Tufts: Researchers Use SLA 3D Printing & Metal to Create Metamaterial Embedded Geometric Optics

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We design the model in 3D CAD software. Then we print the model by 3D printer. In our first approach (first row in the figure) we coat the top surfaces of mushroom MEGO with conductive paste (stamping method). In our second approach (second row in the figure) we sputter metal on the whole 3D printed device and then submerge the device in etchant to etch away the existing metal on the pedestal and the substrate

Tufts University researchers are ready to revolutionize the realm of 3D printing further by using SLA 3D printing, metal, and wet etching to create optical components embedded with metamaterials. Authors Aydin Sadeqi, Hojatollah Rezaei Nejad, Rachel E. Owyeung, and Sameer Sonkusale explain more about their new technique in their recently published paper, ‘Three dimensional printing of metamaterial embedded geometrical optics (MEGO).’

Components such as the following are used in this approach:

  • Mushroom-type metamaterials
  • Curved wide-angle metamaterial absorbers/reflectors
  • Frequency selective moth eye hemispheric absorber

Cylindrical mushroom MEGO a cylindrical pillar arrays before coating and focused view of pillar metamaterial, the scale bar is 2 mm for magnified picture b the variability of the effective radius of the dots before coating c schematic figure of the device with t1 = 1 mm, t2 = 8 mm, t3 = 100 μm/100 nm (stamping/sputtering), d = 0.5 mm and p = 1 mm. d Pillar metamaterials after coating with silver and focused view of pillar metamaterial, the scale bar is 2 mm for magnified picture e the variability of the effective radius of the dots after stamping f transmission spectrum of the device by stamping and sputtering approaches comparing to the theoretical result g electric field distribution h magnetic field distribution i surface current density

“Finally, a unique MEGO device formed through the fusion of a frequency selective metamaterial with an optical parabolic reflector has been demonstrated that combines their individual properties in a single device,” state the researchers. “The fabricated MEGO devices operate in the millimeter wave frequency range.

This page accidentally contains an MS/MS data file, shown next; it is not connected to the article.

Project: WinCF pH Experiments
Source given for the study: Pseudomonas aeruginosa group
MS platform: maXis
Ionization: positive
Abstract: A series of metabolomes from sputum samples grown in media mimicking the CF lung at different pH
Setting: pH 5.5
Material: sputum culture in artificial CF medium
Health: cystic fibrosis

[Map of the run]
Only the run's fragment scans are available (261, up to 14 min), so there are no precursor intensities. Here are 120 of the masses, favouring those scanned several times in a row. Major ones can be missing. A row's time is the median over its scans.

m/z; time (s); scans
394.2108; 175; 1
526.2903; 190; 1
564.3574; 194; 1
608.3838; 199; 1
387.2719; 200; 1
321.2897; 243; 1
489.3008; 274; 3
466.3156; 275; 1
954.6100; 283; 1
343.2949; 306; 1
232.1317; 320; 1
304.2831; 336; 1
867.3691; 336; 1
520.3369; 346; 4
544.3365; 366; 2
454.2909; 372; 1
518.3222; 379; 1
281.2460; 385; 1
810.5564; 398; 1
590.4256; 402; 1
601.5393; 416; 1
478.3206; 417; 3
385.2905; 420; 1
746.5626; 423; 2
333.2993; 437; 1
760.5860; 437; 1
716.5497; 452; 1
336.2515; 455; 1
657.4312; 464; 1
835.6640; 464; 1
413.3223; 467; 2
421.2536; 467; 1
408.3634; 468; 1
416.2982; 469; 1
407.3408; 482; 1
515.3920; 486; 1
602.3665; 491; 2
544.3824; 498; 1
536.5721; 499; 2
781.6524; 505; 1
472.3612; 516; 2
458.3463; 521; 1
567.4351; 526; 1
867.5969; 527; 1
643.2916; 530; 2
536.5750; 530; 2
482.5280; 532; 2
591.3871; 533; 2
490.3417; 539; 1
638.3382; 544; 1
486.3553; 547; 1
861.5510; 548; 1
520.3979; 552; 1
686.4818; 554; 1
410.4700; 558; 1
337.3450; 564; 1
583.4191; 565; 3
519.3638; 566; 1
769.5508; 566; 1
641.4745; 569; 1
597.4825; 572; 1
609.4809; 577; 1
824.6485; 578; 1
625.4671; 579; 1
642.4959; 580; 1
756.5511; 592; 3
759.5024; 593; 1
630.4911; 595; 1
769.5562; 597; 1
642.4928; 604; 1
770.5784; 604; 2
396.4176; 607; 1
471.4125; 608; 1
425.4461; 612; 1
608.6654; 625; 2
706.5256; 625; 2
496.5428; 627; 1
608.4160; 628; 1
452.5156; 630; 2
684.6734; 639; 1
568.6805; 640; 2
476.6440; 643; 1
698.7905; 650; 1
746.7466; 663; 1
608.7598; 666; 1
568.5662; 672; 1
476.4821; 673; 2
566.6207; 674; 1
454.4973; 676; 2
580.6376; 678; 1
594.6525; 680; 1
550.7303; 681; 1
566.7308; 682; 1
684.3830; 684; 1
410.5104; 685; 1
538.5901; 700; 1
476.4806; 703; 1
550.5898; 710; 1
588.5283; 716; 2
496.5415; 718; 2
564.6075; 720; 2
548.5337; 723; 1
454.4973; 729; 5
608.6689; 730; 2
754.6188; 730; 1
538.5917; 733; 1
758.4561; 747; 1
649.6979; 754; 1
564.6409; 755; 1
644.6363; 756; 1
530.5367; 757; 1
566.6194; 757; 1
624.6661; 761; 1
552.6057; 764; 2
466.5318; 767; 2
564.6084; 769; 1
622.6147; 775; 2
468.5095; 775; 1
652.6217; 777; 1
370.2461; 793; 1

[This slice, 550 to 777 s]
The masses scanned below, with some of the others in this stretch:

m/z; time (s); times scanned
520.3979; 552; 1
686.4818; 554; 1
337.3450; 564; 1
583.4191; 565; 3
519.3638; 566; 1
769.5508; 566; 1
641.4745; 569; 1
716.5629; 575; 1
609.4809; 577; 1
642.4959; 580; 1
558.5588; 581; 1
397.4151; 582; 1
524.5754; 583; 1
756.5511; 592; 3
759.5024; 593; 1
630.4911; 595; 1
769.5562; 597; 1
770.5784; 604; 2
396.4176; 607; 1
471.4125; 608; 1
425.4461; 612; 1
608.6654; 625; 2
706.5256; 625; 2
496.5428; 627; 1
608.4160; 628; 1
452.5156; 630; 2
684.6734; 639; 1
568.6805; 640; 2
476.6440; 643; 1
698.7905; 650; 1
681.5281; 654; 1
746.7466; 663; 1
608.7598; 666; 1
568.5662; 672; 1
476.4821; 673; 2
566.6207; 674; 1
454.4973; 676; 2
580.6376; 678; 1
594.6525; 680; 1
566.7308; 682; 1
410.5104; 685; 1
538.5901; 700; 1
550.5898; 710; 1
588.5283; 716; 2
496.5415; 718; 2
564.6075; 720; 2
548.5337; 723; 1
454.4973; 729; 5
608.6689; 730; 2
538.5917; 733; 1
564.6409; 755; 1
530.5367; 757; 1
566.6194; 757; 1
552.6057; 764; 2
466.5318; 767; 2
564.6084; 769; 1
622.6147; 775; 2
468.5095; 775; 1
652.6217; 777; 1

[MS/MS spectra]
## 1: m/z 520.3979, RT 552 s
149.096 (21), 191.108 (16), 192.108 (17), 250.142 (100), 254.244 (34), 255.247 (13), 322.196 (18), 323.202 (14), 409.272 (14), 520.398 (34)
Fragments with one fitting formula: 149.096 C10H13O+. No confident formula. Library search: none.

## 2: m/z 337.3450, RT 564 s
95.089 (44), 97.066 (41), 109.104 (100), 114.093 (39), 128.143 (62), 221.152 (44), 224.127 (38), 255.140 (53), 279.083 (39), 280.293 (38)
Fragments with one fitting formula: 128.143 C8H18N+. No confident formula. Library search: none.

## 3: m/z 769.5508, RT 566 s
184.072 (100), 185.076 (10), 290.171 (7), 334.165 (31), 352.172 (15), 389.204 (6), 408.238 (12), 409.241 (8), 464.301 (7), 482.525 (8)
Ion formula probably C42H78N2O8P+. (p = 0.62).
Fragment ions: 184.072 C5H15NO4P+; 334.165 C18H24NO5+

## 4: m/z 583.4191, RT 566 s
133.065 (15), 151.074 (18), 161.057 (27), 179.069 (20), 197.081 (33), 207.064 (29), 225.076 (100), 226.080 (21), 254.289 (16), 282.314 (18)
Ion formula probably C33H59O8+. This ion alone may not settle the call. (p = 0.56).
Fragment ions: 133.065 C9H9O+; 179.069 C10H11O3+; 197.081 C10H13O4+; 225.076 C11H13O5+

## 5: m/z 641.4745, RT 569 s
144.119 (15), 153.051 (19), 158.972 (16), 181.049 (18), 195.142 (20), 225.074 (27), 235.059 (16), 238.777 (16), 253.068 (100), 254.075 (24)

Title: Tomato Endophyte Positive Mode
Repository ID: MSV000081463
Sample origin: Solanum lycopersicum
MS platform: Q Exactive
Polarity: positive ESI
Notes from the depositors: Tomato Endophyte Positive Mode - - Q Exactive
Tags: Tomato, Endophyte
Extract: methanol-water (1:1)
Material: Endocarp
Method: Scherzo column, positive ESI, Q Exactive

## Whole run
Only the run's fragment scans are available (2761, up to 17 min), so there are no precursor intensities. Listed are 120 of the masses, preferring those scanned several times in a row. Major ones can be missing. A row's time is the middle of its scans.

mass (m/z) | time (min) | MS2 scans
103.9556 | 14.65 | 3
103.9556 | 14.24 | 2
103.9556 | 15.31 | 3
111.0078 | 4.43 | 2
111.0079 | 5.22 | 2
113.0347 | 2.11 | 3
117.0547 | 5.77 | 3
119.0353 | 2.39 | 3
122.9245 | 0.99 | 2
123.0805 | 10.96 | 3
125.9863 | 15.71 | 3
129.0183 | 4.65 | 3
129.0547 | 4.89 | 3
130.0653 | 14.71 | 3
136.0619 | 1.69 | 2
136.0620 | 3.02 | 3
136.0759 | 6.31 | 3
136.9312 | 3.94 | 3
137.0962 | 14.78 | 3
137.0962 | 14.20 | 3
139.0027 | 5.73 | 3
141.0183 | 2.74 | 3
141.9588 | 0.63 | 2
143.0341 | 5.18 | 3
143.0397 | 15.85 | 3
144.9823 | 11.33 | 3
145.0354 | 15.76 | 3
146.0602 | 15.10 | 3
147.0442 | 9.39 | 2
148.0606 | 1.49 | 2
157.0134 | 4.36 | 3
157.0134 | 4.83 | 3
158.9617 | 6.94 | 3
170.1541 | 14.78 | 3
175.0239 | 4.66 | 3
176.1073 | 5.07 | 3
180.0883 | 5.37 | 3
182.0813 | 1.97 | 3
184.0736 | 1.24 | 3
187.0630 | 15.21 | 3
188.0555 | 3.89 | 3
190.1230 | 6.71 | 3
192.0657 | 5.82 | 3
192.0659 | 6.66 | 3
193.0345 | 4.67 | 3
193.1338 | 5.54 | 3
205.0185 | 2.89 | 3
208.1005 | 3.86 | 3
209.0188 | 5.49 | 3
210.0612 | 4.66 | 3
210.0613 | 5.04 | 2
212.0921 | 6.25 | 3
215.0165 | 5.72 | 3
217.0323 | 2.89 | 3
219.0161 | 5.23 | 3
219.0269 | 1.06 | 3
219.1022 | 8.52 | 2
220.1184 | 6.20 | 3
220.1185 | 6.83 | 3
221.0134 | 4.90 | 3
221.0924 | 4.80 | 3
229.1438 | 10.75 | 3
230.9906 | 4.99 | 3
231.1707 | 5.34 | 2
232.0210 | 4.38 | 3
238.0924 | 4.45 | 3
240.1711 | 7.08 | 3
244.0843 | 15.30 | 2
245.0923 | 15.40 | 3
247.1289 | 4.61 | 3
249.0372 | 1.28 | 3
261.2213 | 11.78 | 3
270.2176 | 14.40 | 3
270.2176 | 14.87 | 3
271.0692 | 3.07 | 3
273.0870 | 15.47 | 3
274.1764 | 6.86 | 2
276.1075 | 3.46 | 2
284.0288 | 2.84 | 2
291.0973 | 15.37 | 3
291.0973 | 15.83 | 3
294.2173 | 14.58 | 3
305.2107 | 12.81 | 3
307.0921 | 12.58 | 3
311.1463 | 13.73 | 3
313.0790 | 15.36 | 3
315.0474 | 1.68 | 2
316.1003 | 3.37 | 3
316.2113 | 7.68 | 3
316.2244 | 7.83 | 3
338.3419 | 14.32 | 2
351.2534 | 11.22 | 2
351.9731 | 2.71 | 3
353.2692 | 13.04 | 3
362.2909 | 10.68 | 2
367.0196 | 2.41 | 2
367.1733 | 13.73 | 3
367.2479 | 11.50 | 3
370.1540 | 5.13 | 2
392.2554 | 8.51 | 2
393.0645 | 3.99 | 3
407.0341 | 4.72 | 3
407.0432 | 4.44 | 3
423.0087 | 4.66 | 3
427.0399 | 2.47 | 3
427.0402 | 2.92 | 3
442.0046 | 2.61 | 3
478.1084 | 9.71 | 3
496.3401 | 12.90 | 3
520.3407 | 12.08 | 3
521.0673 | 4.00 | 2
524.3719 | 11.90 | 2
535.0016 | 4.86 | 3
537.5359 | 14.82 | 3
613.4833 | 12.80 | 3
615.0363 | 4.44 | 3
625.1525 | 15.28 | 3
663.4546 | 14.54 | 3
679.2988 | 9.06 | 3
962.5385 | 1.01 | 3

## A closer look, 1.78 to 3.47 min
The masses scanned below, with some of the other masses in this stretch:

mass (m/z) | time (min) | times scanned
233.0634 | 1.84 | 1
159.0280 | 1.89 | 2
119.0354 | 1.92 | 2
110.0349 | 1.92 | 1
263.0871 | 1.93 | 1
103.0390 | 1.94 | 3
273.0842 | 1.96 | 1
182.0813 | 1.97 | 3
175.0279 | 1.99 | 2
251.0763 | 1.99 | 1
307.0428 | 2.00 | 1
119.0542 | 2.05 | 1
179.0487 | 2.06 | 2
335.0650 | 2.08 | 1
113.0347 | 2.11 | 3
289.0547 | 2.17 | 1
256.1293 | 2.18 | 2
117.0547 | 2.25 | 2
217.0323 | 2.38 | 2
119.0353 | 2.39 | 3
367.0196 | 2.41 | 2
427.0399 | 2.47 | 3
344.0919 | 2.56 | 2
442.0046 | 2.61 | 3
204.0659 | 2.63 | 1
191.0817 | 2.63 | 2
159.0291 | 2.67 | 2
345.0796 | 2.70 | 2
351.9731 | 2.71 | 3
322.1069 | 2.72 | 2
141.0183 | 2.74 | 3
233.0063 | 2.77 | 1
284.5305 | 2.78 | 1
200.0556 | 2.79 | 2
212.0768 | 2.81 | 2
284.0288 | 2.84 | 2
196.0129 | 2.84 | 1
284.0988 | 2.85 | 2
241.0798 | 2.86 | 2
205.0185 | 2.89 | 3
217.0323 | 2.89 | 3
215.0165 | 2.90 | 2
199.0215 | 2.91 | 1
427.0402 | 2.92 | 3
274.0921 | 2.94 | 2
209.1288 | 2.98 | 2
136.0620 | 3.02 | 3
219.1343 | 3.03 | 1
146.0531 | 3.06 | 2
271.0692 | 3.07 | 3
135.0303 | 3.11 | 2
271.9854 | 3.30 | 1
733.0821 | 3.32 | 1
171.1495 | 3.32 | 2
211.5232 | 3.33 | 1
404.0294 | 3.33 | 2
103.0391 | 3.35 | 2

“Simulation and measurement results using terahertz continuous-wave spectrometer validate their functionality and performance. With improving resolution in 3D printing, MEGO devices will be able to reach Terahertz and optical frequencies in the near future.”

The approach the researchers use is hybrid, using both 2D and 3D, and a mixture of complex structures and ‘novel functionalities.’ Metamaterials can function on many different levels, from serving as absorbers to electromagnetic devices. The team made two different examples: one worked as a single MEGO frequency selective parabolic mirror while another was a frequency selective device in the form of an omni-directional hemispherical moth-eye lens.

Computer-aided design of the hemispherical moth-eye MEGO absorber b 3D printed and silver coated moth-eye MEGO absorber with magnified image c schematic of the device in different propagation angles as a function of θ d transmission spectrum of the omni-directional hemispherical moth-eye MEGO absorber as a function of θ.

The researchers combined optical and metamaterial features into one MEGO device for the optical parabolic reflector, 3D printed and then coated with metal and etching. The team did perform some additional manual steps after 3D printing, however, to create extras like curved mirrors, which were completed much more affordably in this process.

Because the mold created looked like a moth eye, the researchers dubbed it the moth-eye absorber. It was printed on the SLA 3D printer, and then coated with silver paste. The authors state that they believe this is the first angle‐insensitive narrow‐band metamaterial absorber in the form of a hemispherical moth-eye absorber that was fabricated on a curved substrate.

“We also show that we can fuse multiple electromagnetic functions, which traditionally were achieved by using different optical components into a single MEGO (Metamaterial Embedded Geometric Optics) device,” concluded the researchers. “We consolidated optical parabolic reflectors with frequency selective transmissive filter operating at 91 GHz into a single device. The functions and utilities of the MEGO devices bring a new toolkit to microwave and optical designers using conventional 3D printers.”

3D printing is all about innovating, and most users (especially big industry players) embrace the benefits of researching, collaborating, and experimenting with techniques for making new items like conductive materials, ceramic molds, and even a variety of materials that are often quite unusual, from graphene and seaweed to mixtures of titanium and ceramic. Find out more about combinations in 3D printing like SLA and metal here. What do you think of this news? Let us know your thoughts! Join the discussion of this and other 3D printing topics at 3DPrintBoard.com.

a Continuous wave Terahertz spectrometer setup for conventional reflection measurement with regular metamaterial device b reflection measurement with parabolic MEGO reflector c Reflection spectrum of the MEGO device d the fabricated metamaterial on parabolic surface (scale bar is 3 cm) with magnified image, each dot resonator has 500 μm radius

[Source / Images: Three dimensional printing of metamaterial embedded geometrical optics (MEGO)]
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